[4] https://link.springer.com/artic…/10.1007%2Fs12257-012-0073-7
[5] https://www.ncbi.nlm.nih.gov/pubmed/29081087
[6] https://www.ncbi.nlm.nih.gov/pmc/articles/PMC5813953/
[7] https://www.ncbi.nlm.nih.gov/pubmed/8800381
[8] https://www.ncbi.nlm.nih.gov/pubmed/24501814
[9] https://www.ncbi.nlm.nih.gov/pubmed/28928659
[10] https://www.ncbi.nlm.nih.gov/pubmed/28264445


Fermenting protein

Bioactive Molecules Released in Food by Lactic Acid Bacteria: Encrypted Peptides and Biogenic Amines

Who's eaten fermented soy protein products to a good degree? Do they have CNS effects you can pick up, mainly looking towards feelings of anxiolysis, vs other proteins? Not just on the potential phytoestrogenic actions of the fermented isoflavones in less refined fermented soy, but the feeling of the protein, what do you think of it?


Proteins: Soy and maybe Hemp - I have this totally bland soy protein, I want to ferment it... anyone seen a recipe for making a tasty fermented soy protein drink?


Normally, enzymatic hydrolysis or fermentation is used to enhance the functionality of protein ingredients, which may lead to the production of short peptide sequences with various bioactivities. Many experimental evidences demonstrate that some LAB strains also produce anti-hypertensive, anti-thrombotic, cholesterol-lowering, metal-chelating, antimicrobial, anti-oxidant, immune-modulating, chaperone-like and opioid/opioid antagonist peptides from food proteins


Fermenting soy liberates opioid peptides (i.e., soymorphins-5,-6, and -7, and rubiscolin-5 and -6, respectively), displaying anxiolytic effects, food intake controlling action and enhancement of memory, have been described. These are produced by LAB proteolytic action toward soy betaconglycinine. These are similar to the β-casomorphins


While I didn't find Lactium interesting, it is αS1-casein tryptic hydrolysate containing bioactive decapeptides that act on GABA receptors. Lactium (150 mg/day) may be helpful in reducing stress and stress associated symptoms promote relaxation and can be useful.


There are neuromodulating peptides found from degrading β-conglycinin that extend beyond opioid peptides.

Fermentation on soy protein increases digestability and changes the protein microstructure [1]. Fermentation increases the number of small bioactive peptides and free amino acids (AA)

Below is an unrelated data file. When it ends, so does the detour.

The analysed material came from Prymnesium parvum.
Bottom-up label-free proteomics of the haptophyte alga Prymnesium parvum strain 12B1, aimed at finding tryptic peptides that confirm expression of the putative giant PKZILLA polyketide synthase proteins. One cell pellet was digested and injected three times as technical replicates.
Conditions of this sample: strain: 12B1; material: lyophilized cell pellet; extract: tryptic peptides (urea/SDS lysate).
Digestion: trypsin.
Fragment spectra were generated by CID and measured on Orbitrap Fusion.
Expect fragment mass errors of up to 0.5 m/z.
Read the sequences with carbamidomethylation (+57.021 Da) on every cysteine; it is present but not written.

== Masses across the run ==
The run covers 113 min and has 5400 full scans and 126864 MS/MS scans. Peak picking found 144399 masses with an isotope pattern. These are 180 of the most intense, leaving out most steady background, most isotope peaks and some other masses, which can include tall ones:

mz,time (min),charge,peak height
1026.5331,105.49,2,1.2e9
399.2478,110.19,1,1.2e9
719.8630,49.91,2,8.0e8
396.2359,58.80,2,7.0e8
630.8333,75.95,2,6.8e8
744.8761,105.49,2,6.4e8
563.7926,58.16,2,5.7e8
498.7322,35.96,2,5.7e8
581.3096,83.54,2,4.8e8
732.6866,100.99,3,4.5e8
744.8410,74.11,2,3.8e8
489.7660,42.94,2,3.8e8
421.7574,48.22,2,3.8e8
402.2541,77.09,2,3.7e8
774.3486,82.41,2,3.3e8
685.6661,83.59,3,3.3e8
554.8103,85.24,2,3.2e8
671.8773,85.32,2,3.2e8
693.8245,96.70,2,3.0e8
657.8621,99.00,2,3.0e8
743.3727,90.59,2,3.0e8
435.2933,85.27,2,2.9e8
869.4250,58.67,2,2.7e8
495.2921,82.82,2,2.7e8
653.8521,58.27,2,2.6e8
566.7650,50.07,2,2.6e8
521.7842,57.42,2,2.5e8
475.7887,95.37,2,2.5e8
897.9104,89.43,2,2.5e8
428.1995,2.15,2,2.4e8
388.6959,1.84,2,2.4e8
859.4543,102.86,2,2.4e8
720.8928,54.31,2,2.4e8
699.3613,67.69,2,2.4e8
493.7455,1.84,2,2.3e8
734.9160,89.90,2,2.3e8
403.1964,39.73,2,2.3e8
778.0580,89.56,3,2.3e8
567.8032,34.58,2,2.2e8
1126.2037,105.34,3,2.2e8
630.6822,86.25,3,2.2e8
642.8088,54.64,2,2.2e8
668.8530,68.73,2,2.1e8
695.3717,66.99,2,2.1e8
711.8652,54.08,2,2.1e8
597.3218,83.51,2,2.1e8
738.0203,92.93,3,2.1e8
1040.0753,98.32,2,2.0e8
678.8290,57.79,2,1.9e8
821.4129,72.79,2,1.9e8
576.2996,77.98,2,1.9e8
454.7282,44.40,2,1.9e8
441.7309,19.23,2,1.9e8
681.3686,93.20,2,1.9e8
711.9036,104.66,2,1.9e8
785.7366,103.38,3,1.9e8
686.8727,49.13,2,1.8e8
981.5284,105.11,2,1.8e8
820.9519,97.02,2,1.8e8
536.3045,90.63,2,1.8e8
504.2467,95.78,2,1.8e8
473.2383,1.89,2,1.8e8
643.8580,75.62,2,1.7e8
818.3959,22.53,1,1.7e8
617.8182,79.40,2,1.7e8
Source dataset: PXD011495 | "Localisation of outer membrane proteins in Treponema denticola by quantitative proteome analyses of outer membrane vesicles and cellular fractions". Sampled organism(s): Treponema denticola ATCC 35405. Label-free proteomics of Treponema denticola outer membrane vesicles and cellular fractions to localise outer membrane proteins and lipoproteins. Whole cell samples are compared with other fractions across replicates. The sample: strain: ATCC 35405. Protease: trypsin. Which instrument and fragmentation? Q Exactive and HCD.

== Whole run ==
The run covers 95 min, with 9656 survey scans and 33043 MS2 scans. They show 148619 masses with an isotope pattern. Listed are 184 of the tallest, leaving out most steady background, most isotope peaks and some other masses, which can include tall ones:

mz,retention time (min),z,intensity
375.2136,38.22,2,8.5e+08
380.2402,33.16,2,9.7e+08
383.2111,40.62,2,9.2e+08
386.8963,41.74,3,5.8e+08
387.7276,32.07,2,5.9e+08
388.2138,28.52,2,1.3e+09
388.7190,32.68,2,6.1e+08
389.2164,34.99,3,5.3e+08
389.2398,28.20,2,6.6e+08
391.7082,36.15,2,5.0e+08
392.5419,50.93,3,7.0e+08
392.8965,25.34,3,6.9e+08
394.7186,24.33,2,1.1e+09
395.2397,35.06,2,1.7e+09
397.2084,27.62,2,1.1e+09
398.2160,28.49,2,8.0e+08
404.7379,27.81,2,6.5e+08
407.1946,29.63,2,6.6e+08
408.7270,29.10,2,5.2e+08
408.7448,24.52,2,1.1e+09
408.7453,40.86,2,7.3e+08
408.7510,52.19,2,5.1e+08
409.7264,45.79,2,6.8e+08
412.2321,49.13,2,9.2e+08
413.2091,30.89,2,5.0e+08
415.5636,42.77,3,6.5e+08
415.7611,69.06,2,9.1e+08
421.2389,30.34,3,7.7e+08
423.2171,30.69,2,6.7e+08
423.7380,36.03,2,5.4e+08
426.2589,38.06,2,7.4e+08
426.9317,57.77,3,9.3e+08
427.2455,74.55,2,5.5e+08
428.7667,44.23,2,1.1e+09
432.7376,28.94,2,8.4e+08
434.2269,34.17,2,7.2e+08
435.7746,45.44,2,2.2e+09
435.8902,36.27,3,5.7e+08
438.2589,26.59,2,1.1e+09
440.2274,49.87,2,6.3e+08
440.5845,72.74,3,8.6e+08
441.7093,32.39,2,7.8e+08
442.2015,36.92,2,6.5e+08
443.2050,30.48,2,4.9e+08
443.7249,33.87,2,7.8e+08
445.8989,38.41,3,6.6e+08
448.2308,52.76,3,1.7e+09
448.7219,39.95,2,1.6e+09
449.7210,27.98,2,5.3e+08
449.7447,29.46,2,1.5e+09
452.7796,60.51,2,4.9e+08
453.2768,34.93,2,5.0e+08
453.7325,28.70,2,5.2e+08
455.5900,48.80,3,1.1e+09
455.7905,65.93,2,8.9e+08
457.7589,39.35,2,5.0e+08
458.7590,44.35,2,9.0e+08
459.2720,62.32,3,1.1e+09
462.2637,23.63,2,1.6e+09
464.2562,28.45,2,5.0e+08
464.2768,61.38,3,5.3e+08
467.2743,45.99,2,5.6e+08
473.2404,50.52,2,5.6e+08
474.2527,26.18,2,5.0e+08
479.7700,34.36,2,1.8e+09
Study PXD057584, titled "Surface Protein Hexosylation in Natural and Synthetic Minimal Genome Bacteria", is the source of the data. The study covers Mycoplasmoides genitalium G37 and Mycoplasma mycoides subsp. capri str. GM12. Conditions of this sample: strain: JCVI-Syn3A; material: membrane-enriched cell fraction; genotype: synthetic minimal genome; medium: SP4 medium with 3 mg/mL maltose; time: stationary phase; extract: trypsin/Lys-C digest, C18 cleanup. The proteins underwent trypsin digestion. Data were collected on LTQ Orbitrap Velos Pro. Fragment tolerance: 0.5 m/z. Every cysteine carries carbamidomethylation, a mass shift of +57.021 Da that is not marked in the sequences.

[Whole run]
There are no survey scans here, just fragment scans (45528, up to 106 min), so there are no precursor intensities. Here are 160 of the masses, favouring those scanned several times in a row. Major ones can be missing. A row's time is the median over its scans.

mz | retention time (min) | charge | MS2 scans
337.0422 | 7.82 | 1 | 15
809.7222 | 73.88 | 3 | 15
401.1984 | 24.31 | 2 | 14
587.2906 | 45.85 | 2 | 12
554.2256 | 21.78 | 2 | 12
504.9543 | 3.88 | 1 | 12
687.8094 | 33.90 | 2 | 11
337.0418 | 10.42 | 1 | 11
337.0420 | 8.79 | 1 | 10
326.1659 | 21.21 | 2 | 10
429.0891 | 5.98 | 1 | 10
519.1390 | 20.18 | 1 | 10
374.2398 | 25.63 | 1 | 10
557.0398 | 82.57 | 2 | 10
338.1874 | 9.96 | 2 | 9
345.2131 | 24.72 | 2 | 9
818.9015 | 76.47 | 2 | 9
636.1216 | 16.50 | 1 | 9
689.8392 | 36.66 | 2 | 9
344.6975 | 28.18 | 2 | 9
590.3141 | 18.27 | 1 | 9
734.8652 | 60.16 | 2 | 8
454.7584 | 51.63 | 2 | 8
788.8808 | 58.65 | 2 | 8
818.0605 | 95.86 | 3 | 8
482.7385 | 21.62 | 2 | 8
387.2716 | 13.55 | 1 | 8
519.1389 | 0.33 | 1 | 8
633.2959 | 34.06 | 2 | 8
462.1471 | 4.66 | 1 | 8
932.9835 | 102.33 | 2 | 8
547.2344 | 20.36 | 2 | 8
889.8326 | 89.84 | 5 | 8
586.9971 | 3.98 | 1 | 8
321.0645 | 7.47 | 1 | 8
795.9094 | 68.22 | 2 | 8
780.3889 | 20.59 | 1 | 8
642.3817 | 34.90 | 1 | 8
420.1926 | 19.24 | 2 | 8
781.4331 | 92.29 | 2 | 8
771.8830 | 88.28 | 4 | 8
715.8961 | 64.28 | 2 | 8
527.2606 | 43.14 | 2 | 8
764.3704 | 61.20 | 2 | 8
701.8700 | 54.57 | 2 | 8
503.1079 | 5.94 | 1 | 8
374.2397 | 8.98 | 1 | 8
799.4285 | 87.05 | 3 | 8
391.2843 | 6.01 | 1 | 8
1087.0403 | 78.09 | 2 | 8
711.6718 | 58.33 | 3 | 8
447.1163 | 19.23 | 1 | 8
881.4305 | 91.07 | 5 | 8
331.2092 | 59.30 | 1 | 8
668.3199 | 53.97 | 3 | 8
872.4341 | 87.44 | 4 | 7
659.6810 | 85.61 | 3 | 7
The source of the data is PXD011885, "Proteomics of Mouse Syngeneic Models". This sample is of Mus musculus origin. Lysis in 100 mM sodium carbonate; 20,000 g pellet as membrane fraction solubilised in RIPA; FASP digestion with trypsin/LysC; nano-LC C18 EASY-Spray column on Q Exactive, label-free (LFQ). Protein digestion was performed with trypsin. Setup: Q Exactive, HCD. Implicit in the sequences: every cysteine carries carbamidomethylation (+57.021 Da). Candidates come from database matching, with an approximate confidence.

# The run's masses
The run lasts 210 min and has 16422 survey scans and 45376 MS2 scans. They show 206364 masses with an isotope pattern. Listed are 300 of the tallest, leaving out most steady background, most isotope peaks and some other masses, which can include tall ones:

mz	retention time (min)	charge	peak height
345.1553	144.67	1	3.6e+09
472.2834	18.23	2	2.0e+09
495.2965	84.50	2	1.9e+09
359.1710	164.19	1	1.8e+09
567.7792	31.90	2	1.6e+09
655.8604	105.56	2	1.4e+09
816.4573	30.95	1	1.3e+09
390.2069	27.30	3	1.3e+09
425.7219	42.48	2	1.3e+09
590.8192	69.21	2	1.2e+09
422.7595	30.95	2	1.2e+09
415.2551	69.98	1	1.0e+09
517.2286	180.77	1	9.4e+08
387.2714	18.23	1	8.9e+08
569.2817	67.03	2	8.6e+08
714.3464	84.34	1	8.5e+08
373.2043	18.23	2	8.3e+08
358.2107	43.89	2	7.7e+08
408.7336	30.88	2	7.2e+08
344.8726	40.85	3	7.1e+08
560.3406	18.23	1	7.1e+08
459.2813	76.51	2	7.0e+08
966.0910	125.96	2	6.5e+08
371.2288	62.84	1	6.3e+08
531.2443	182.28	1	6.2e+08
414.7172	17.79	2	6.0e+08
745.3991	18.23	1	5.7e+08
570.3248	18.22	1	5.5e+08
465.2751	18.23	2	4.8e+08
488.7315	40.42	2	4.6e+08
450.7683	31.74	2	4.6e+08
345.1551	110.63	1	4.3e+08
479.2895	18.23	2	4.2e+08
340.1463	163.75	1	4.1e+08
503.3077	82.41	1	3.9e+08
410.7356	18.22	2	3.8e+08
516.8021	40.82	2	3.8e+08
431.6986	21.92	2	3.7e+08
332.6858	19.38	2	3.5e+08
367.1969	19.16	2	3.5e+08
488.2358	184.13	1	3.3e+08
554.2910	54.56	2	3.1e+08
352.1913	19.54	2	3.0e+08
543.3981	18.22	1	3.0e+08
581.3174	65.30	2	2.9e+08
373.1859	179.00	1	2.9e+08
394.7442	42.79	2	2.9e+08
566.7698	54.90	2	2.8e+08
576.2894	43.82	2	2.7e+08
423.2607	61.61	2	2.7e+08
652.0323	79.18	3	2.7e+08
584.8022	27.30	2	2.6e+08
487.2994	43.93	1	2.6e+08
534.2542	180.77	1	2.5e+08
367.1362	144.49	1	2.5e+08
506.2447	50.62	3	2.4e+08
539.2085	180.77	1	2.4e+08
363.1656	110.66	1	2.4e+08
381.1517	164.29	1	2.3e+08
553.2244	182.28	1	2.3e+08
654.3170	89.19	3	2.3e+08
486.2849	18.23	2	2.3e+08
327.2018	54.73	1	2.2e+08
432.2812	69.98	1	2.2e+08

"Studies on the favorable effects of soy products have indicated that the effects are mostly exerted by the protein itself although isoflavones contained in an isolated soy protein fraction might make a minimal contribution to these effects. A number of animal and human studies showed that β-conglycinin, when compared with milk protein (casein), has anti-atherosclerotic, serum triglyceride-reducing, cholesterol-lowering, and anti-obesity effects" [2]

There's potential for optimising things like:
-the soymorphins and rubiscolins, displaying anxiolytic effects, food intake controlling action and enhancement of memory as mentioned earlier
- Orally active decapeptides like soy-deprestatin, which exhibited antidepressant-like effects at a dose of 0.3 mg/kg via a novel pathway mediated by 5-HT1A, followed by D1 and GABAA systems [3]
- dopaminergic undecapeptides [4]
- Exogenous ghrelin-releasing peptides [5]
- anti-cancer and anti-inflammatory effects have been suggested for some protein hydrolysates

β-conglycinin is itself interesting for those without aversion to soy - it improves carbohydrate and lipid metabolism, exerting hypolipidemic effects through an acceleration in carbohydrate consumption associated with an increase in adiponectin in rats [6]. β-conglycinin may increasing insulin sensitivity, regulating lipid metabolism, improving renal function markers, and inhibit ACE activity in diabetes [7]

[1] https://www.ncbi.nlm.nih.gov/pubmed/28975646
[2] https://www.ncbi.nlm.nih.gov/pmc/articles/PMC4911586/
[3] https://www.ncbi.nlm.nih.gov/pubmed/28970253
[4] https://www.ncbi.nlm.nih.gov/pubmed/29577906
[5] https://www.ncbi.nlm.nih.gov/pubmed/27416956
[6] https://www.ncbi.nlm.nih.gov/pubmed/25913002